127+ Year Old Recipe For A Sourdough Starter
Okay here we go! If I can do this anyone can do this, and let me just say I managed to ruin my first try, by not following the family directions, and managed to turn it in to a form of alcohol i think. It was brutal. I cried, yep cried and threw it away, felt so defeated, but I am not a quiter and I started over. This time I decided to use the 127+ year old recipe with a twist of my grandmothers and WOW it has been just incredible and I totally felt/feel so proud of myself for not giving up and for getting it right!
Items you will want to use for this exciting science experiment 🙂
Large Pot – Any pot will do just make sure it can cook 2/3 potatoes.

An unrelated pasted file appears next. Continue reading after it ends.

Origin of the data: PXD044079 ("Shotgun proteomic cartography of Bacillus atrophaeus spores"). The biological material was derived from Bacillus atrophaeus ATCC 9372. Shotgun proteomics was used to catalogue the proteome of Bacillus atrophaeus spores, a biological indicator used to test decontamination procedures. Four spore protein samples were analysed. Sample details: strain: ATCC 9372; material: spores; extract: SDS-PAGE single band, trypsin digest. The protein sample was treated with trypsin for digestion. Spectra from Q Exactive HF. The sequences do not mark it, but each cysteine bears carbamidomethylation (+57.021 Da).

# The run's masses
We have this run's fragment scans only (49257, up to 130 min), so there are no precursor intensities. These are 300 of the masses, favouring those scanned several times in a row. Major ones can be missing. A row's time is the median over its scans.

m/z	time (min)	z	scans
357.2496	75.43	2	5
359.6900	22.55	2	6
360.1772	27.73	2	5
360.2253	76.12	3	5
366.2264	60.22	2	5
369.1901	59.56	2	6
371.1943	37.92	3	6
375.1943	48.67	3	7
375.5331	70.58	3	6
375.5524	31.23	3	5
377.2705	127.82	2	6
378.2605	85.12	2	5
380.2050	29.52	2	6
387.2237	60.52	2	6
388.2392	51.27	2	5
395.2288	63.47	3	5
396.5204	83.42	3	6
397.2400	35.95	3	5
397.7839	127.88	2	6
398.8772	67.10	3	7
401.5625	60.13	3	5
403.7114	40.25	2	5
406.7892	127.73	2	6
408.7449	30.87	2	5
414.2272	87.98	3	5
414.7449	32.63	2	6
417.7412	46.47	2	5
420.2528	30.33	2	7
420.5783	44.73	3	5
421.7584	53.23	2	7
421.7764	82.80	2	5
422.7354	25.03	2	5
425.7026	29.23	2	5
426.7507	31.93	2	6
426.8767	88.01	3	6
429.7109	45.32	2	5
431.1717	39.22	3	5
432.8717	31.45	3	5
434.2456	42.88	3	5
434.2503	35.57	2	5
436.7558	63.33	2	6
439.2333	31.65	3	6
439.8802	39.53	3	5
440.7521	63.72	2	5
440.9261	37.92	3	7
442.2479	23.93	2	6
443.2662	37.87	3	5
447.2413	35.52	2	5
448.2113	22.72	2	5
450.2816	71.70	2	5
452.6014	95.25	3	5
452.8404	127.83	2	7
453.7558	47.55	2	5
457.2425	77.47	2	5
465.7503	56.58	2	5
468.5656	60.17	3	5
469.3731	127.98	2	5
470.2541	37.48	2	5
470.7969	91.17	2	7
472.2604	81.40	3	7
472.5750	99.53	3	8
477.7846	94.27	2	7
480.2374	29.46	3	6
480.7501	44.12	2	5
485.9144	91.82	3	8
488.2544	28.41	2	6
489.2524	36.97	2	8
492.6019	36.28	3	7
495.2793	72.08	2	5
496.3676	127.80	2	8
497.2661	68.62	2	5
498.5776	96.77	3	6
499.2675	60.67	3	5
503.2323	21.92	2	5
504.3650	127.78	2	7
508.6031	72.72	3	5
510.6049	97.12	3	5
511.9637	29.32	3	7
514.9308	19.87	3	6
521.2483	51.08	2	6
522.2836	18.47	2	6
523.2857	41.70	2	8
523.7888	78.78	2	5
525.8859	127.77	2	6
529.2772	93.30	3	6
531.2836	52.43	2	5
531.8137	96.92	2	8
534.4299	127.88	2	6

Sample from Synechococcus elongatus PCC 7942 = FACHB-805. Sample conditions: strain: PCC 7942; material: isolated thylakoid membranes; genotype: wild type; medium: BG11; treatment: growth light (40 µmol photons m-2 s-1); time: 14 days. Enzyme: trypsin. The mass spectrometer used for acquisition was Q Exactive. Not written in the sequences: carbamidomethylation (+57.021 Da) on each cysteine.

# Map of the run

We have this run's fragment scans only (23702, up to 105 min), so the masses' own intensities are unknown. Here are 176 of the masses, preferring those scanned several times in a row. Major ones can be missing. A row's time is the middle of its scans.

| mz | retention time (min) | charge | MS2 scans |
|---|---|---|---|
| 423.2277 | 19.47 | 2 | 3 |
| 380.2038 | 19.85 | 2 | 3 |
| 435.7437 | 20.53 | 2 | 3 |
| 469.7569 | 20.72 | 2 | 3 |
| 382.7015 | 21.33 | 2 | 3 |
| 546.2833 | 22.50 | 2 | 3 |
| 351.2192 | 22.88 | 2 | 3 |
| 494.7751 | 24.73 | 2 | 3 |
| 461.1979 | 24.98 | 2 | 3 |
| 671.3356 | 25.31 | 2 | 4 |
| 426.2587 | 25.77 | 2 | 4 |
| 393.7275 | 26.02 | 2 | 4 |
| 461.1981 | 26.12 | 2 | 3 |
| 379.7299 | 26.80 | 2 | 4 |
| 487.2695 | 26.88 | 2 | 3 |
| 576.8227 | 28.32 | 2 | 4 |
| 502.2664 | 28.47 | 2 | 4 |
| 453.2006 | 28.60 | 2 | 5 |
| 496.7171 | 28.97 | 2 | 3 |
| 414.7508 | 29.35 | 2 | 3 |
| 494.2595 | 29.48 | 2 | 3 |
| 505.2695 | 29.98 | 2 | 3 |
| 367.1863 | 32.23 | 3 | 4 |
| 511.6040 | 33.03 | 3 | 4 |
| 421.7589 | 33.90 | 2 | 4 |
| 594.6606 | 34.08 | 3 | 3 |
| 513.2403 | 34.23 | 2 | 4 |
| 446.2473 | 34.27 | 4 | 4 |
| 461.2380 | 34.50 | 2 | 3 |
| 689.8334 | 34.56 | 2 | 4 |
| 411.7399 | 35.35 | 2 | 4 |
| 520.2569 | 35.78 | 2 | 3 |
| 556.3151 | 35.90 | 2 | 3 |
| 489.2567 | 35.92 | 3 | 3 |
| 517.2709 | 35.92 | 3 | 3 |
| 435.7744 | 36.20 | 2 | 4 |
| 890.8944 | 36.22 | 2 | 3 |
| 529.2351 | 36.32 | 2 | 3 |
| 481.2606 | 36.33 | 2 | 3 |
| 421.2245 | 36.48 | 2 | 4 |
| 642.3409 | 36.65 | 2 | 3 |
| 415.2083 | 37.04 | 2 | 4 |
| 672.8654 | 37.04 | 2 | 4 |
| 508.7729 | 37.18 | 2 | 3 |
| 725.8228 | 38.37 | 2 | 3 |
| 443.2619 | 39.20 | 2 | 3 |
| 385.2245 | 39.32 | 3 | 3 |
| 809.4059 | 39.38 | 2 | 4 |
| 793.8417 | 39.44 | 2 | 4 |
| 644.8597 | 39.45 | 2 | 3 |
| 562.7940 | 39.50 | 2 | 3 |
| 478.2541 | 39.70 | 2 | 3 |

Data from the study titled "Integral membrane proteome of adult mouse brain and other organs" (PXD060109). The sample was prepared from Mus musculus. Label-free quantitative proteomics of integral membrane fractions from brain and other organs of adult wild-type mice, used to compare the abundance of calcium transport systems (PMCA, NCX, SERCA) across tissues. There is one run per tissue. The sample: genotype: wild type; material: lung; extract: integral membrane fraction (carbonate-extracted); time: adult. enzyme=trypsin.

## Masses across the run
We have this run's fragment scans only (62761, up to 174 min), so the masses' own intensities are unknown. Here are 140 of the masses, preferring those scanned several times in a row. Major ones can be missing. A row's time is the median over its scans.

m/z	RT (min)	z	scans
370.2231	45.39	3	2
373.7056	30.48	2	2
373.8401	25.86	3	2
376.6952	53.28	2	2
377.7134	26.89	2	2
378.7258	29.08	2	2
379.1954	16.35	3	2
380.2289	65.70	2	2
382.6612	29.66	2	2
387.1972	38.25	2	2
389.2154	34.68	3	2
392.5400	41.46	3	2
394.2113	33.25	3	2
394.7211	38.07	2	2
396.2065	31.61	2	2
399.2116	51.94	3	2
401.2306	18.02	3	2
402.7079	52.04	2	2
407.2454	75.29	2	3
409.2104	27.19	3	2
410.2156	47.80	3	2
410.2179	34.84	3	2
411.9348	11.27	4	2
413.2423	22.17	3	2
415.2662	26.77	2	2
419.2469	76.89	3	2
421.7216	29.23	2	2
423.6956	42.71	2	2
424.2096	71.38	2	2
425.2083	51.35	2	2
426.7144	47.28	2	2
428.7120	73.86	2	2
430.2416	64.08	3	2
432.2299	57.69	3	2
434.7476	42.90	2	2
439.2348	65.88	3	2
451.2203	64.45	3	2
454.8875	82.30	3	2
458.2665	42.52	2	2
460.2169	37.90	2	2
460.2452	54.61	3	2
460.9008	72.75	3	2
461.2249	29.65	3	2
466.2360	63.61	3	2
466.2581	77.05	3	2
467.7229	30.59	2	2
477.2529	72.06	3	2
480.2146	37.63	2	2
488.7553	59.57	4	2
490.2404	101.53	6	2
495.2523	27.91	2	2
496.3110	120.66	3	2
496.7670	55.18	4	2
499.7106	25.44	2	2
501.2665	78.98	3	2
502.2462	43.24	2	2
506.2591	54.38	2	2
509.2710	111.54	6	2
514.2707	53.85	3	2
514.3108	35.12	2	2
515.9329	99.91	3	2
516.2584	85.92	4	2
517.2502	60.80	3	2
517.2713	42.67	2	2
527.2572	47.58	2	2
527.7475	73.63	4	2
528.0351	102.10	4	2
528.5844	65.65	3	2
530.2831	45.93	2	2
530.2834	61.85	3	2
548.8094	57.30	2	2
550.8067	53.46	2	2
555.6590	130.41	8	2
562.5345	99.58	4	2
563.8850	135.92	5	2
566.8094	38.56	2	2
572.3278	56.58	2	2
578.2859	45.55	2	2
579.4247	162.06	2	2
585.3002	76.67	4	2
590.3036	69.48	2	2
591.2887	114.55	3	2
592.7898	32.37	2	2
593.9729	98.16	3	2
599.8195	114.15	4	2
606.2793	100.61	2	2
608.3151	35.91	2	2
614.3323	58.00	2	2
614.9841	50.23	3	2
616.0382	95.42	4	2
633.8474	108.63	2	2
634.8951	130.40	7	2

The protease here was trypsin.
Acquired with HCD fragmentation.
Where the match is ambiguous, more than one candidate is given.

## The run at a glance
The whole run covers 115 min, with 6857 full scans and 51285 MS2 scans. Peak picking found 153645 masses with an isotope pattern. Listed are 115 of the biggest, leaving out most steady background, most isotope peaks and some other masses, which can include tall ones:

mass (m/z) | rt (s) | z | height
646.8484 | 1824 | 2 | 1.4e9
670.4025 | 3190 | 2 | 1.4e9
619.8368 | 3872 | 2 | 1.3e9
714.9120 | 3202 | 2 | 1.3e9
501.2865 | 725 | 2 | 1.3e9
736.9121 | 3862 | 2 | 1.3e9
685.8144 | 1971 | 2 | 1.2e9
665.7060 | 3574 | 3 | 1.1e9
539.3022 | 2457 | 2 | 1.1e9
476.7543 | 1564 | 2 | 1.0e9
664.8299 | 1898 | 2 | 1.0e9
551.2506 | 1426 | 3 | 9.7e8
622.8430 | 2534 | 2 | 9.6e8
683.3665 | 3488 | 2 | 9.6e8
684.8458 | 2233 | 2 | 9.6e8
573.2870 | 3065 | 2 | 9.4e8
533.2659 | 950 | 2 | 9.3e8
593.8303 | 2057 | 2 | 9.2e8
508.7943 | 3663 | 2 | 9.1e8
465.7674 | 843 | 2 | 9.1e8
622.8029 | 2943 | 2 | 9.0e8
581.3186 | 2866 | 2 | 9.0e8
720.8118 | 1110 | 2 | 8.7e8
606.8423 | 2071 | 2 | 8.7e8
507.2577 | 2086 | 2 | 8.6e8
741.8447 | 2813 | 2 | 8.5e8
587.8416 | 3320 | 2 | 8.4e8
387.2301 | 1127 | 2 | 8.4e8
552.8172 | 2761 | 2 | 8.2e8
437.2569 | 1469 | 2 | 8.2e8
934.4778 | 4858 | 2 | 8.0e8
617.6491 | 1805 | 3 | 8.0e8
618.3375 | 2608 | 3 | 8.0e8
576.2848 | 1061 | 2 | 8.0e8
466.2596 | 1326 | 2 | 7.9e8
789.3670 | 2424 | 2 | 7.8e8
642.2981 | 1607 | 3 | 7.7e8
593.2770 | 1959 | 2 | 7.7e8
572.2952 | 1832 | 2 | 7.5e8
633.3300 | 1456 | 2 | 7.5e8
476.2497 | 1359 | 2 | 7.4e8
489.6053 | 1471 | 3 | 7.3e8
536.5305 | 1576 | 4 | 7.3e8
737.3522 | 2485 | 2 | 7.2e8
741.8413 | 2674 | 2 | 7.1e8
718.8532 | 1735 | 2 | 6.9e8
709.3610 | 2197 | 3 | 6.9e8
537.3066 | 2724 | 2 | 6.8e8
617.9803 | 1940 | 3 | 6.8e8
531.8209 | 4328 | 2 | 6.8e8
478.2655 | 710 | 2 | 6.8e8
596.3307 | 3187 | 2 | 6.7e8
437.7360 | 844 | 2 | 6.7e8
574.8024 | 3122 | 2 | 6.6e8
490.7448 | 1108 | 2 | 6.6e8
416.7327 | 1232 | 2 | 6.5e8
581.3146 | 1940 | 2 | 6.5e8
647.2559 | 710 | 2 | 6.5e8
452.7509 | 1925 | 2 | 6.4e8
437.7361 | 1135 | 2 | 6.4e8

Large or Medium Mason Jar with Lid mine is Large
Flat Square Scale that can weigh in grams
Small Bowls to weigh flour and water in.
It’s really important you have a great healthy flour, not the stuff you find at Walmart, but unbleached, organic. Your sourdough really does need great flour if you can. You can buy it in bulk at local realty places some times and definitely at amazon in bulk.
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- Large Mason Jar (i use one that can hold up to 8/10 cups) With lid
- Put a couple holes in the lid for breathing
- Rubber/Wood Spatula NO METAL
- Large Plastic/Glass Bowl (NO METAL)- I mean Large, like could hold 2 bags of popcorn just incase your starter decides to become a massive growing monster like mine did 🙂
- Large pot for boiling